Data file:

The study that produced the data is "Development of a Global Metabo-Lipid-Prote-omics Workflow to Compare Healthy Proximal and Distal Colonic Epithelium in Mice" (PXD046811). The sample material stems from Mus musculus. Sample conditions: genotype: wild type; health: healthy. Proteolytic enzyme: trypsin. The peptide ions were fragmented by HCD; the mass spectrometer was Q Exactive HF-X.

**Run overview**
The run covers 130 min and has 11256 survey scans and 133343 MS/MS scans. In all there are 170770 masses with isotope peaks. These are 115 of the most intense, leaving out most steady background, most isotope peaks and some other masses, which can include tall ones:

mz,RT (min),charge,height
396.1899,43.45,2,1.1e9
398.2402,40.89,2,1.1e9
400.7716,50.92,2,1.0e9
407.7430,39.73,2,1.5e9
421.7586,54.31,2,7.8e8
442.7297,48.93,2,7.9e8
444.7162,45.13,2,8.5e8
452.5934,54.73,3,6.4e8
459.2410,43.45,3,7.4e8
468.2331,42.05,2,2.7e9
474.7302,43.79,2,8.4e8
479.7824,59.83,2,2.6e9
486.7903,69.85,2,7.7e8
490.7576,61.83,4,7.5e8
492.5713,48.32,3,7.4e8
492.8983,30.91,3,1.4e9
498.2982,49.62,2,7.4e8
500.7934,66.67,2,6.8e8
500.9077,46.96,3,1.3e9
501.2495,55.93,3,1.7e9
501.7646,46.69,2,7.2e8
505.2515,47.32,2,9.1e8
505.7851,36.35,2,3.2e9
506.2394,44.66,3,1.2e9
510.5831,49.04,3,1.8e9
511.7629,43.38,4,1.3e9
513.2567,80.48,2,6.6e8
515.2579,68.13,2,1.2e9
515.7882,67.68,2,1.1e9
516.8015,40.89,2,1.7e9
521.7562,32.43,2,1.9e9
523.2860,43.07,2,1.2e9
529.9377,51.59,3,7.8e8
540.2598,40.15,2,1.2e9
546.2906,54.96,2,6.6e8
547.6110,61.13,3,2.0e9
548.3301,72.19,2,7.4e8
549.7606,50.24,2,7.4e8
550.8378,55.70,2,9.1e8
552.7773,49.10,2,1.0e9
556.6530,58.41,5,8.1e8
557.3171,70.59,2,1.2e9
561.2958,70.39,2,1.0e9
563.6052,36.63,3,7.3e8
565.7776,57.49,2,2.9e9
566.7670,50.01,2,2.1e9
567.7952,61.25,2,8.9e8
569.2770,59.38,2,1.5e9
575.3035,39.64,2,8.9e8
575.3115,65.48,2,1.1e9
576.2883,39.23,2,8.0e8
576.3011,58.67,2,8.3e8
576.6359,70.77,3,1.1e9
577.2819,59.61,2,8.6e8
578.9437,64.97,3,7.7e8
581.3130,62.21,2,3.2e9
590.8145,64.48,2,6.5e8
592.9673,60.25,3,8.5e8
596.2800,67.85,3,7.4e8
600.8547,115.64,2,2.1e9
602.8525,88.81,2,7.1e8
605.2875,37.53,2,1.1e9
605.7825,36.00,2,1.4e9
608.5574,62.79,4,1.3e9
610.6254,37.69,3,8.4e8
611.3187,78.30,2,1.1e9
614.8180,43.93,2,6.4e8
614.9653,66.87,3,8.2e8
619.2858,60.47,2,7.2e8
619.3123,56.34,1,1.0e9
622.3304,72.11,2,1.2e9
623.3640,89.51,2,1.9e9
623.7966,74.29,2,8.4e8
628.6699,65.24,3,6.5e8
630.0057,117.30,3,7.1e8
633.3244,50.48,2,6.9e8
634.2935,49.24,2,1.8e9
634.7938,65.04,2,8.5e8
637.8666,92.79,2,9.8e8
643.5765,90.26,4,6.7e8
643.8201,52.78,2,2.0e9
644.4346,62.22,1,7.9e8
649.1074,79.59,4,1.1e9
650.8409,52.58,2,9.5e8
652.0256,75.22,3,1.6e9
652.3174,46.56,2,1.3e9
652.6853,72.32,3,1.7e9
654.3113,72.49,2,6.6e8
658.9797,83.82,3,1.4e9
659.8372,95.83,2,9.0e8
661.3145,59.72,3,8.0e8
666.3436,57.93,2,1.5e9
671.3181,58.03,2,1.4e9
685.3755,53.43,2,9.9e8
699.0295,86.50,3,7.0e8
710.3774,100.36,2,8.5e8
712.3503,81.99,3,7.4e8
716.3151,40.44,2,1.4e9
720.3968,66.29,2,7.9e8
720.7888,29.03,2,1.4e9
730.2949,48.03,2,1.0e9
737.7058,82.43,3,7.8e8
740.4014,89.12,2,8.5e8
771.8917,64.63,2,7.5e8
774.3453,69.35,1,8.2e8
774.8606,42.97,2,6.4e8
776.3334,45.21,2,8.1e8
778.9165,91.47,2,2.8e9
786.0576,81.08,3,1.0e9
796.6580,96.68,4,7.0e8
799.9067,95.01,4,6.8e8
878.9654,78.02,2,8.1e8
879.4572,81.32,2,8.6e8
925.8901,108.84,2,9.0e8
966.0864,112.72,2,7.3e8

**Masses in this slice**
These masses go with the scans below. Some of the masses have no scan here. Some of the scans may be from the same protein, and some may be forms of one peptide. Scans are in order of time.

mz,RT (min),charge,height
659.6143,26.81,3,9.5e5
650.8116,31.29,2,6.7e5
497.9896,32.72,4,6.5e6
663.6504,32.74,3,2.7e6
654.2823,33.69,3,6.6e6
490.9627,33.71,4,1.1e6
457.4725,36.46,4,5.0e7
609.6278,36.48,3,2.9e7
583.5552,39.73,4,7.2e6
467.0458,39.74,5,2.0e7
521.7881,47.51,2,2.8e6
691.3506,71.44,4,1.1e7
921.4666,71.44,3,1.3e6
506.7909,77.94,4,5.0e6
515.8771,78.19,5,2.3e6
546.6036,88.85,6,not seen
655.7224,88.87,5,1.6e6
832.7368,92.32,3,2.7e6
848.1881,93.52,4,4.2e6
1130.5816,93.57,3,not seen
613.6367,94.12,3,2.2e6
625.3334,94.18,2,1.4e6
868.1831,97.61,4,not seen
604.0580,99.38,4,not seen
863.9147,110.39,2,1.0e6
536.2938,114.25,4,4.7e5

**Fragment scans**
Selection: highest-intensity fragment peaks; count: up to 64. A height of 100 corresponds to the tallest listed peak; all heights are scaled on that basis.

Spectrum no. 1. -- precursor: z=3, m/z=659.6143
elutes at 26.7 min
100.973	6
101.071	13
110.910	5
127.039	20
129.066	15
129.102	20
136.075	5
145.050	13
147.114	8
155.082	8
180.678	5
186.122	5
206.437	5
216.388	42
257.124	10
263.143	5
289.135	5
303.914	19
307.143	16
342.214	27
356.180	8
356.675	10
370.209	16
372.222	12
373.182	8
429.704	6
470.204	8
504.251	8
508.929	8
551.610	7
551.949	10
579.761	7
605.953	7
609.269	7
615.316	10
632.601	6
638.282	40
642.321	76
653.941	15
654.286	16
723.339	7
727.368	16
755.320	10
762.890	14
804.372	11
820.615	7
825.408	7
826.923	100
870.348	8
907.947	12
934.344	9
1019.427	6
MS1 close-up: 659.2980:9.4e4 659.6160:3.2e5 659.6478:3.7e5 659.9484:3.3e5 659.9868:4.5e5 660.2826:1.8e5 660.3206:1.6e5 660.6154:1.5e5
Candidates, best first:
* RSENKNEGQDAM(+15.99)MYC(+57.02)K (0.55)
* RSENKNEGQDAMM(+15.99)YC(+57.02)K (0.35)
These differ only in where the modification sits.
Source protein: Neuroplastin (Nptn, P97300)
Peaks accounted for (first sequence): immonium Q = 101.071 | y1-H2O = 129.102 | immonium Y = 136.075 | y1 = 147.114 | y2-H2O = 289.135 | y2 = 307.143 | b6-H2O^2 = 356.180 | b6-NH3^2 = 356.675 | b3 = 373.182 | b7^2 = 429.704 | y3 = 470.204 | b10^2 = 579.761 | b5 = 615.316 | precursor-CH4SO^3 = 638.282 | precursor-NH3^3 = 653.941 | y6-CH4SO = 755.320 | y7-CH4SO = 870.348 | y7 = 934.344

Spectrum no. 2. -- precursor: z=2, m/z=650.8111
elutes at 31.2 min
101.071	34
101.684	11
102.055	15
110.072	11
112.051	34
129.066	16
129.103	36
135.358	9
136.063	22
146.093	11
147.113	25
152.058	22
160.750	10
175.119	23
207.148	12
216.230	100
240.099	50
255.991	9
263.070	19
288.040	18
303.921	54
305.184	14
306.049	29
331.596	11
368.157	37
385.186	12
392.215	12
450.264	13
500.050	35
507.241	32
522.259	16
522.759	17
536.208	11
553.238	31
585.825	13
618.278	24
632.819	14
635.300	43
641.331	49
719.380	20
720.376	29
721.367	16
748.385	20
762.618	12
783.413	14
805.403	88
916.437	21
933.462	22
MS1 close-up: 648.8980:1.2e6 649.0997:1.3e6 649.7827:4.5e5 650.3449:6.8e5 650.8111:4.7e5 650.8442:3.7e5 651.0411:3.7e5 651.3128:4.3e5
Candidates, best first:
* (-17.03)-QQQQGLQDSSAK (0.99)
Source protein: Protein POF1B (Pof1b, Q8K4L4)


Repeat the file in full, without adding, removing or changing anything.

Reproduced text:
The study that produced the data is "Development of a Global Metabo-Lipid-Prote-omics Workflow to Compare Healthy Proximal and Distal Colonic Epithelium in Mice" (PXD046811). The sample material stems from Mus musculus. Sample conditions: genotype: wild type; health: healthy. Proteolytic enzyme: trypsin. The peptide ions were fragmented by HCD; the mass spectrometer was Q Exactive HF-X.

**Run overview**
The run covers 130 min and has 11256 survey scans and 133343 MS/MS scans. In all there are 170770 masses with isotope peaks. These are 115 of the most intense, leaving out most steady background, most isotope peaks and some other masses, which can include tall ones:

mz,RT (min),charge,height
396.1899,43.45,2,1.1e9
398.2402,40.89,2,1.1e9
400.7716,50.92,2,1.0e9
407.7430,39.73,2,1.5e9
421.7586,54.31,2,7.8e8
442.7297,48.93,2,7.9e8
444.7162,45.13,2,8.5e8
452.5934,54.73,3,6.4e8
459.2410,43.45,3,7.4e8
468.2331,42.05,2,2.7e9
474.7302,43.79,2,8.4e8
479.7824,59.83,2,2.6e9
486.7903,69.85,2,7.7e8
490.7576,61.83,4,7.5e8
492.5713,48.32,3,7.4e8
492.8983,30.91,3,1.4e9
498.2982,49.62,2,7.4e8
500.7934,66.67,2,6.8e8
500.9077,46.96,3,1.3e9
501.2495,55.93,3,1.7e9
501.7646,46.69,2,7.2e8
505.2515,47.32,2,9.1e8
505.7851,36.35,2,3.2e9
506.2394,44.66,3,1.2e9
510.5831,49.04,3,1.8e9
511.7629,43.38,4,1.3e9
513.2567,80.48,2,6.6e8
515.2579,68.13,2,1.2e9
515.7882,67.68,2,1.1e9
516.8015,40.89,2,1.7e9
521.7562,32.43,2,1.9e9
523.2860,43.07,2,1.2e9
529.9377,51.59,3,7.8e8
540.2598,40.15,2,1.2e9
546.2906,54.96,2,6.6e8
547.6110,61.13,3,2.0e9
548.3301,72.19,2,7.4e8
549.7606,50.24,2,7.4e8
550.8378,55.70,2,9.1e8
552.7773,49.10,2,1.0e9
556.6530,58.41,5,8.1e8
557.3171,70.59,2,1.2e9
561.2958,70.39,2,1.0e9
563.6052,36.63,3,7.3e8
565.7776,57.49,2,2.9e9
566.7670,50.01,2,2.1e9
567.7952,61.25,2,8.9e8
569.2770,59.38,2,1.5e9
575.3035,39.64,2,8.9e8
575.3115,65.48,2,1.1e9
576.2883,39.23,2,8.0e8
576.3011,58.67,2,8.3e8
576.6359,70.77,3,1.1e9
577.2819,59.61,2,8.6e8
578.9437,64.97,3,7.7e8
581.3130,62.21,2,3.2e9
590.8145,64.48,2,6.5e8
592.9673,60.25,3,8.5e8
596.2800,67.85,3,7.4e8
600.8547,115.64,2,2.1e9
602.8525,88.81,2,7.1e8
605.2875,37.53,2,1.1e9
605.7825,36.00,2,1.4e9
608.5574,62.79,4,1.3e9
610.6254,37.69,3,8.4e8
611.3187,78.30,2,1.1e9
614.8180,43.93,2,6.4e8
614.9653,66.87,3,8.2e8
619.2858,60.47,2,7.2e8
619.3123,56.34,1,1.0e9
622.3304,72.11,2,1.2e9
623.3640,89.51,2,1.9e9
623.7966,74.29,2,8.4e8
628.6699,65.24,3,6.5e8
630.0057,117.30,3,7.1e8
633.3244,50.48,2,6.9e8
634.2935,49.24,2,1.8e9
634.7938,65.04,2,8.5e8
637.8666,92.79,2,9.8e8
643.5765,90.26,4,6.7e8
643.8201,52.78,2,2.0e9
644.4346,62.22,1,7.9e8
649.1074,79.59,4,1.1e9
650.8409,52.58,2,9.5e8
652.0256,75.22,3,1.6e9
652.3174,46.56,2,1.3e9
652.6853,72.32,3,1.7e9
654.3113,72.49,2,6.6e8
658.9797,83.82,3,1.4e9
659.8372,95.83,2,9.0e8
661.3145,59.72,3,8.0e8
666.3436,57.93,2,1.5e9
671.3181,58.03,2,1.4e9
685.3755,53.43,2,9.9e8
699.0295,86.50,3,7.0e8
710.3774,100.36,2,8.5e8
712.3503,81.99,3,7.4e8
716.3151,40.44,2,1.4e9
720.3968,66.29,2,7.9e8
720.7888,29.03,2,1.4e9
730.2949,48.03,2,1.0e9
737.7058,82.43,3,7.8e8
740.4014,89.12,2,8.5e8
771.8917,64.63,2,7.5e8
774.3453,69.35,1,8.2e8
774.8606,42.97,2,6.4e8
776.3334,45.21,2,8.1e8
778.9165,91.47,2,2.8e9
786.0576,81.08,3,1.0e9
796.6580,96.68,4,7.0e8
799.9067,95.01,4,6.8e8
878.9654,78.02,2,8.1e8
879.4572,81.32,2,8.6e8
925.8901,108.84,2,9.0e8
966.0864,112.72,2,7.3e8

**Masses in this slice**
These masses go with the scans below. Some of the masses have no scan here. Some of the scans may be from the same protein, and some may be forms of one peptide. Scans are in order of time.

mz,RT (min),charge,height
659.6143,26.81,3,9.5e5
650.8116,31.29,2,6.7e5
497.9896,32.72,4,6.5e6
663.6504,32.74,3,2.7e6
654.2823,33.69,3,6.6e6
490.9627,33.71,4,1.1e6
457.4725,36.46,4,5.0e7
609.6278,36.48,3,2.9e7
583.5552,39.73,4,7.2e6
467.0458,39.74,5,2.0e7
521.7881,47.51,2,2.8e6
691.3506,71.44,4,1.1e7
921.4666,71.44,3,1.3e6
506.7909,77.94,4,5.0e6
515.8771,78.19,5,2.3e6
546.6036,88.85,6,not seen
655.7224,88.87,5,1.6e6
832.7368,92.32,3,2.7e6
848.1881,93.52,4,4.2e6
1130.5816,93.57,3,not seen
613.6367,94.12,3,2.2e6
625.3334,94.18,2,1.4e6
868.1831,97.61,4,not seen
604.0580,99.38,4,not seen
863.9147,110.39,2,1.0e6
536.2938,114.25,4,4.7e5

**Fragment scans**
Selection: highest-intensity fragment peaks; count: up to 64. A height of 100 corresponds to the tallest listed peak; all heights are scaled on that basis.

Spectrum no. 1. -- precursor: z=3, m/z=659.6143
elutes at 26.7 min
100.973	6
101.071	13
110.910	5
127.039	20
129.066	15
129.102	20
136.075	5
145.050	13
147.114	8
155.082	8
180.678	5
186.122	5
206.437	5
216.388	42
257.124	10
263.143	5
289.135	5
303.914	19
307.143	16
342.214	27
356.180	8
356.675	10
370.209	16
372.222	12
373.182	8
429.704	6
470.204	8
504.251	8
508.929	8
551.610	7
551.949	10
579.761	7
605.953	7
609.269	7
615.316	10
632.601	6
638.282	40
642.321	76
653.941	15
654.286	16
723.339	7
727.368	16
755.320	10
762.890	14
804.372	11
820.615	7
825.408	7
826.923	100
870.348	8
907.947	12
934.344	9
1019.427	6
MS1 close-up: 659.2980:9.4e4 659.6160:3.2e5 659.6478:3.7e5 659.9484:3.3e5 659.9868:4.5e5 660.2826:1.8e5 660.3206:1.6e5 660.6154:1.5e5
Candidates, best first:
* RSENKNEGQDAM(+15.99)MYC(+57.02)K (0.55)
* RSENKNEGQDAMM(+15.99)YC(+57.02)K (0.35)
These differ only in where the modification sits.
Source protein: Neuroplastin (Nptn, P97300)
Peaks accounted for (first sequence): immonium Q = 101.071 | y1-H2O = 129.102 | immonium Y = 136.075 | y1 = 147.114 | y2-H2O = 289.135 | y2 = 307.143 | b6-H2O^2 = 356.180 | b6-NH3^2 = 356.675 | b3 = 373.182 | b7^2 = 429.704 | y3 = 470.204 | b10^2 = 579.761 | b5 = 615.316 | precursor-CH4SO^3 = 638.282 | precursor-NH3^3 = 653.941 | y6-CH4SO = 755.320 | y7-CH4SO = 870.348 | y7 = 934.344

Spectrum no. 2. -- precursor: z=2, m/z=650.8111
elutes at 31.2 min
101.071	34
101.684	11
102.055	15
110.072	11
112.051	34
129.066	16
129.103	36
135.358	9
136.063	22
146.093	11
147.113	25
152.058	22
160.750	10
175.119	23
207.148	12
216.230	100
240.099	50
255.991	9
263.070	19
288.040	18
303.921	54
305.184	14
306.049	29
331.596	11
368.157	37
385.186	12
392.215	12
450.264	13
500.050	35
507.241	32
522.259	16
522.759	17
536.208	11
553.238	31
585.825	13
618.278	24
632.819	14
635.300	43
641.331	49
719.380	20
720.376	29
721.367	16
748.385	20
762.618	12
783.413	14
805.403	88
916.437	21
933.462	22
MS1 close-up: 648.8980:1.2e6 649.0997:1.3e6 649.7827:4.5e5 650.3449:6.8e5 650.8111:4.7e5 650.8442:3.7e5 651.0411:3.7e5 651.3128:4.3e5
Candidates, best first:
* (-17.03)-QQQQGLQDSSAK (0.99)
Source protein: Protein POF1B (Pof1b, Q8K4L4)